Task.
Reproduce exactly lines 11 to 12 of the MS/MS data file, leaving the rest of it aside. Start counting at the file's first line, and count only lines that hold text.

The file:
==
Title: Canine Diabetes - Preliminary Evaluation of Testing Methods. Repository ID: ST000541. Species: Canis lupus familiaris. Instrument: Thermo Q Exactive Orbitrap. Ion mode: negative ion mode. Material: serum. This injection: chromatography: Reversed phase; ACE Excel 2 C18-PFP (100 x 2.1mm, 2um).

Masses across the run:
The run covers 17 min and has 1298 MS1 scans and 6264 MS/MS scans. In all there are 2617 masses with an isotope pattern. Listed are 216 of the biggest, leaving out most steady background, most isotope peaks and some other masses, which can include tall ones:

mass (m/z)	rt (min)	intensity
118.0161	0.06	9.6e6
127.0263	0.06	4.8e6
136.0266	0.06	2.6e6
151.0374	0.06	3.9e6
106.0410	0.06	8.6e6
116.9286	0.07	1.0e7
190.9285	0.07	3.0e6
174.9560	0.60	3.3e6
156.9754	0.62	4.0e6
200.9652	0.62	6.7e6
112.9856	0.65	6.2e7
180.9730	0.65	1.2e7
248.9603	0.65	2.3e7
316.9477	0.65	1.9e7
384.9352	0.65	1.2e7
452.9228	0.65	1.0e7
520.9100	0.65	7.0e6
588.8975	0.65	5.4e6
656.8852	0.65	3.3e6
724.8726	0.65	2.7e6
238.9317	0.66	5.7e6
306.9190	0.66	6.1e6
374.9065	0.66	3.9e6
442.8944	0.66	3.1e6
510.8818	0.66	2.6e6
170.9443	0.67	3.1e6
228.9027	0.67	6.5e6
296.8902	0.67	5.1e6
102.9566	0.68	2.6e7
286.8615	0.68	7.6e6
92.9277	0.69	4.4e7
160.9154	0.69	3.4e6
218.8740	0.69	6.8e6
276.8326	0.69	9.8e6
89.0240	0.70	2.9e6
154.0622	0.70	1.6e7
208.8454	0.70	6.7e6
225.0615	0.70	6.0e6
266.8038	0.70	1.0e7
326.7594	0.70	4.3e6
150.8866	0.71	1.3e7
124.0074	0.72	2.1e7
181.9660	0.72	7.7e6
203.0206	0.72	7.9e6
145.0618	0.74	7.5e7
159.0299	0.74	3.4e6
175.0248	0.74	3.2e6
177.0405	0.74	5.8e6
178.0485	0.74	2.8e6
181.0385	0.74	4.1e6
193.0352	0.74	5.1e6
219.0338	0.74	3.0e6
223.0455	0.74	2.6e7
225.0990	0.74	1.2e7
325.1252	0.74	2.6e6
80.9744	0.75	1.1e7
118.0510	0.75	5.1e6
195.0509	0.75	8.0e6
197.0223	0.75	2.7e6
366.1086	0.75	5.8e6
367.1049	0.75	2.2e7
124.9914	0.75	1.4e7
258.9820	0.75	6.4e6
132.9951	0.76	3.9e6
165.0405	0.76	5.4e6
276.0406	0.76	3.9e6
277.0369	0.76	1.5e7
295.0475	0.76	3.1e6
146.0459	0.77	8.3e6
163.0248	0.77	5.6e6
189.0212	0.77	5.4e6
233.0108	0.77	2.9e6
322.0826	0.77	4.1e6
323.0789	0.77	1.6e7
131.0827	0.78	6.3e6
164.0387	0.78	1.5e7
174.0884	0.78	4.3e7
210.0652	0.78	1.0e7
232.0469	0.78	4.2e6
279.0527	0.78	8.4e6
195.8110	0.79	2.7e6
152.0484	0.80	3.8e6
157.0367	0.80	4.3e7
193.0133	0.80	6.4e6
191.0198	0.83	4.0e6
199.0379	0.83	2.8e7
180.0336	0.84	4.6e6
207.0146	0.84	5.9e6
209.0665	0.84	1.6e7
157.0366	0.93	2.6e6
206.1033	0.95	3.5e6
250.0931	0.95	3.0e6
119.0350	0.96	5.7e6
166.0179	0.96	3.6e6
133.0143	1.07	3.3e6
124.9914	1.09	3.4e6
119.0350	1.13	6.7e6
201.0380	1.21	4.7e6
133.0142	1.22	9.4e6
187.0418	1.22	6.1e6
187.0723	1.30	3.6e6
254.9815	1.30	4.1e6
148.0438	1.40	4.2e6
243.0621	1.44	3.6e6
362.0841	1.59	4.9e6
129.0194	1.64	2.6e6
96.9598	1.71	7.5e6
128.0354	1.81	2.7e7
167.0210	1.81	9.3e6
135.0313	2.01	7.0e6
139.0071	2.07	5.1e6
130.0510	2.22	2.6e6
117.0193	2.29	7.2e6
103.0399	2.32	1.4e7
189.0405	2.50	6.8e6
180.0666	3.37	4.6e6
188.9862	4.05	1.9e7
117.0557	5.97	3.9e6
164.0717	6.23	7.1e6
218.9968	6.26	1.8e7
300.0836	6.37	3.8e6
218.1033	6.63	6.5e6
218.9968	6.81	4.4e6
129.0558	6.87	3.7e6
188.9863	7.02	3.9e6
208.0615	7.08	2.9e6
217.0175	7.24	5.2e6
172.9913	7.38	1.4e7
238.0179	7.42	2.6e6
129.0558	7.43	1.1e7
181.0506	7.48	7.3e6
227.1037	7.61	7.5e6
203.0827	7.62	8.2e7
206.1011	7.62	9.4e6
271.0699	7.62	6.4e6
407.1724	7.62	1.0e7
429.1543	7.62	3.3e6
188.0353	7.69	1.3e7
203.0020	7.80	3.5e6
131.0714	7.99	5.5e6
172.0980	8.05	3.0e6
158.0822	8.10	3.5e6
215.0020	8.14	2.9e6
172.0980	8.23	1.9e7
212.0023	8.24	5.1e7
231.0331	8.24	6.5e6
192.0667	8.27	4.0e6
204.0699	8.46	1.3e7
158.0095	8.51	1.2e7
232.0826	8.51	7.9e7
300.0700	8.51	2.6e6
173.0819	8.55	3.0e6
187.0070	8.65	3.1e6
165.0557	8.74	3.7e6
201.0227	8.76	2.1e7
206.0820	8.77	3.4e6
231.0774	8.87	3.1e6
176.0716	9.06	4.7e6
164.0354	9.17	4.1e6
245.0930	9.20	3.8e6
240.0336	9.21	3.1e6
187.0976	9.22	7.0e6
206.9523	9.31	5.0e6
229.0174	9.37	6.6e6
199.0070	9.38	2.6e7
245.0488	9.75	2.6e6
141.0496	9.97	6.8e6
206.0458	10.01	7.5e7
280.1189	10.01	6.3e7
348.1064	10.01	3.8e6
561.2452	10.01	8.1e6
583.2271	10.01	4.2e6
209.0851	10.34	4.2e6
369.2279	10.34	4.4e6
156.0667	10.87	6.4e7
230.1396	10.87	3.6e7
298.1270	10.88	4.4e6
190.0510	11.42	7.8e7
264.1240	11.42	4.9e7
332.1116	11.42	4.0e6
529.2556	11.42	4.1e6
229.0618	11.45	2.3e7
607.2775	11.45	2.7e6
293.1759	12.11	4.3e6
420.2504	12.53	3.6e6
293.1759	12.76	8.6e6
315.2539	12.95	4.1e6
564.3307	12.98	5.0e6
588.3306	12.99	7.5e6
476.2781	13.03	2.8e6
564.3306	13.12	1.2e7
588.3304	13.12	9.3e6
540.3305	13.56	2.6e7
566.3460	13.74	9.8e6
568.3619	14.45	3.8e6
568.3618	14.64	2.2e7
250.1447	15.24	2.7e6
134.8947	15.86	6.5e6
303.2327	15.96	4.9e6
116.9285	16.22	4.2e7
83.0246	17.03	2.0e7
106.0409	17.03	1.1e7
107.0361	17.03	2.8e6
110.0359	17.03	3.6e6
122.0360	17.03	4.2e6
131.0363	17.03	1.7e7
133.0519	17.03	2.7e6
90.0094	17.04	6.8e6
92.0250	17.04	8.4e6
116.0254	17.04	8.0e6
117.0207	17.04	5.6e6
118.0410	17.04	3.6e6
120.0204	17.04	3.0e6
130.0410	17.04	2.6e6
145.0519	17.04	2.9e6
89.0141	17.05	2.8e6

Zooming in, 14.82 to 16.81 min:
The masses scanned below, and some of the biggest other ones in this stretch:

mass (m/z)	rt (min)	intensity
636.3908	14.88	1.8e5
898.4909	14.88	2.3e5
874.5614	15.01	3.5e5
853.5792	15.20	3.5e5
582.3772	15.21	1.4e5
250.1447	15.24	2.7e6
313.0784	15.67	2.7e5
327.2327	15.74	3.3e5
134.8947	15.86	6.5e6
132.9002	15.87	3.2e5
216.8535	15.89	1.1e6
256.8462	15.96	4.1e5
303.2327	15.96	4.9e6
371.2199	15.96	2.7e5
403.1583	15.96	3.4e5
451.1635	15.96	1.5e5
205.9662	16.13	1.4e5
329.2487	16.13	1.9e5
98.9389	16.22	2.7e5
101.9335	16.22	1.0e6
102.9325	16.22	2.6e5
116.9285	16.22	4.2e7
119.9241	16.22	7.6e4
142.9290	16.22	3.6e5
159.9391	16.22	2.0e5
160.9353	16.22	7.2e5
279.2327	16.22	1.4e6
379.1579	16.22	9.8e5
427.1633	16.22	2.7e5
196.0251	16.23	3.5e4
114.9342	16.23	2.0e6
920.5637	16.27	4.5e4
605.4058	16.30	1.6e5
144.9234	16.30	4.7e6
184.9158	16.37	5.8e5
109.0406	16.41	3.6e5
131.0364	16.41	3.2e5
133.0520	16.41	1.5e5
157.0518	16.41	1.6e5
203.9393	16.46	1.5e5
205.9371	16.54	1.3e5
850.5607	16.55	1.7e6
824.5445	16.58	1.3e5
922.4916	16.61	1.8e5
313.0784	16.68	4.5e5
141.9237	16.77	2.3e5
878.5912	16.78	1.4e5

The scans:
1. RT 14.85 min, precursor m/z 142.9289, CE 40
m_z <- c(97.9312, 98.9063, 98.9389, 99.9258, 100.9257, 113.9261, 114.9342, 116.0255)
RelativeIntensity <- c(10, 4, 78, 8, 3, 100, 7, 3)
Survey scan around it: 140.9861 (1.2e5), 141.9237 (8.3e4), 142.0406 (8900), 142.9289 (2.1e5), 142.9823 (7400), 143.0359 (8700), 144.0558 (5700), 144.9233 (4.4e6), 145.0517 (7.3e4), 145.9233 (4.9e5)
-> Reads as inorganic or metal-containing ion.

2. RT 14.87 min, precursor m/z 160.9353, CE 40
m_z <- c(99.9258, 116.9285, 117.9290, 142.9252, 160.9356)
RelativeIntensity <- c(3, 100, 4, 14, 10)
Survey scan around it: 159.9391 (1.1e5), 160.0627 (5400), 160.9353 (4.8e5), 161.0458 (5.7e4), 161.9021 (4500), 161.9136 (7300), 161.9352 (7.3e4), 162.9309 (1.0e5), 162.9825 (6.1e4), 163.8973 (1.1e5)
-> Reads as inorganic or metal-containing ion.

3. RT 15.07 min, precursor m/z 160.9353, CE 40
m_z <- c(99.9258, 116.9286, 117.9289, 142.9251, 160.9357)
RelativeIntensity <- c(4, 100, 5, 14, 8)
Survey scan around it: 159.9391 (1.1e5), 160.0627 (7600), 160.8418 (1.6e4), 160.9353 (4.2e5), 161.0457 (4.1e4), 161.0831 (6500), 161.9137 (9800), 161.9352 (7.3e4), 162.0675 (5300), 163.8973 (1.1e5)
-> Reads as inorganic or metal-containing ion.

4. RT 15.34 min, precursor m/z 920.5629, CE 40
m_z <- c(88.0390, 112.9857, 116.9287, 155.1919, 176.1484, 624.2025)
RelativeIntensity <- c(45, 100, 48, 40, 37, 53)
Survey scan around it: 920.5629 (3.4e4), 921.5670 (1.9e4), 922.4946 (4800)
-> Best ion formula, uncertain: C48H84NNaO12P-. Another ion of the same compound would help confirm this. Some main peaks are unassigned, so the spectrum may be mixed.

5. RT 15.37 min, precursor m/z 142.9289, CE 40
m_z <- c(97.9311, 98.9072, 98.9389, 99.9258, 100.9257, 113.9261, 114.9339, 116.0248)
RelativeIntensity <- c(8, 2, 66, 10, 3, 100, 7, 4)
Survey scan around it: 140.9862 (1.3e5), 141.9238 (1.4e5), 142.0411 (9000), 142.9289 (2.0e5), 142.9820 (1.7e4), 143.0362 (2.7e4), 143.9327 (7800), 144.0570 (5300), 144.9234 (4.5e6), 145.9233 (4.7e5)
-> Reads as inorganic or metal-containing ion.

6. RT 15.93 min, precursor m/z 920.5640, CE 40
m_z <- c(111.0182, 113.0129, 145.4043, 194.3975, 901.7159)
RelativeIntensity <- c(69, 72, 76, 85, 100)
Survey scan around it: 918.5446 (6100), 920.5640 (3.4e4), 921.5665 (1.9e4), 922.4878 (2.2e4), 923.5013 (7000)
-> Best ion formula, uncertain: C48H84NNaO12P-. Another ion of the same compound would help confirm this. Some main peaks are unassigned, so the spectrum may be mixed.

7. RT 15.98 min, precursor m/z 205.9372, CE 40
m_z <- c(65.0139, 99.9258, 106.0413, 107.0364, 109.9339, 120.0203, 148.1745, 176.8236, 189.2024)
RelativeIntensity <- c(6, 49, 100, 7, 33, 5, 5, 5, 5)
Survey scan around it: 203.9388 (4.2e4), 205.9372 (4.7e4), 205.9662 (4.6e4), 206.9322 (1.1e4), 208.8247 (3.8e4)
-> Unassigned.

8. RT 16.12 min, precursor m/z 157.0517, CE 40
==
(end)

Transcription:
190.9285	0.07	3.0e6
174.9560	0.60	3.3e6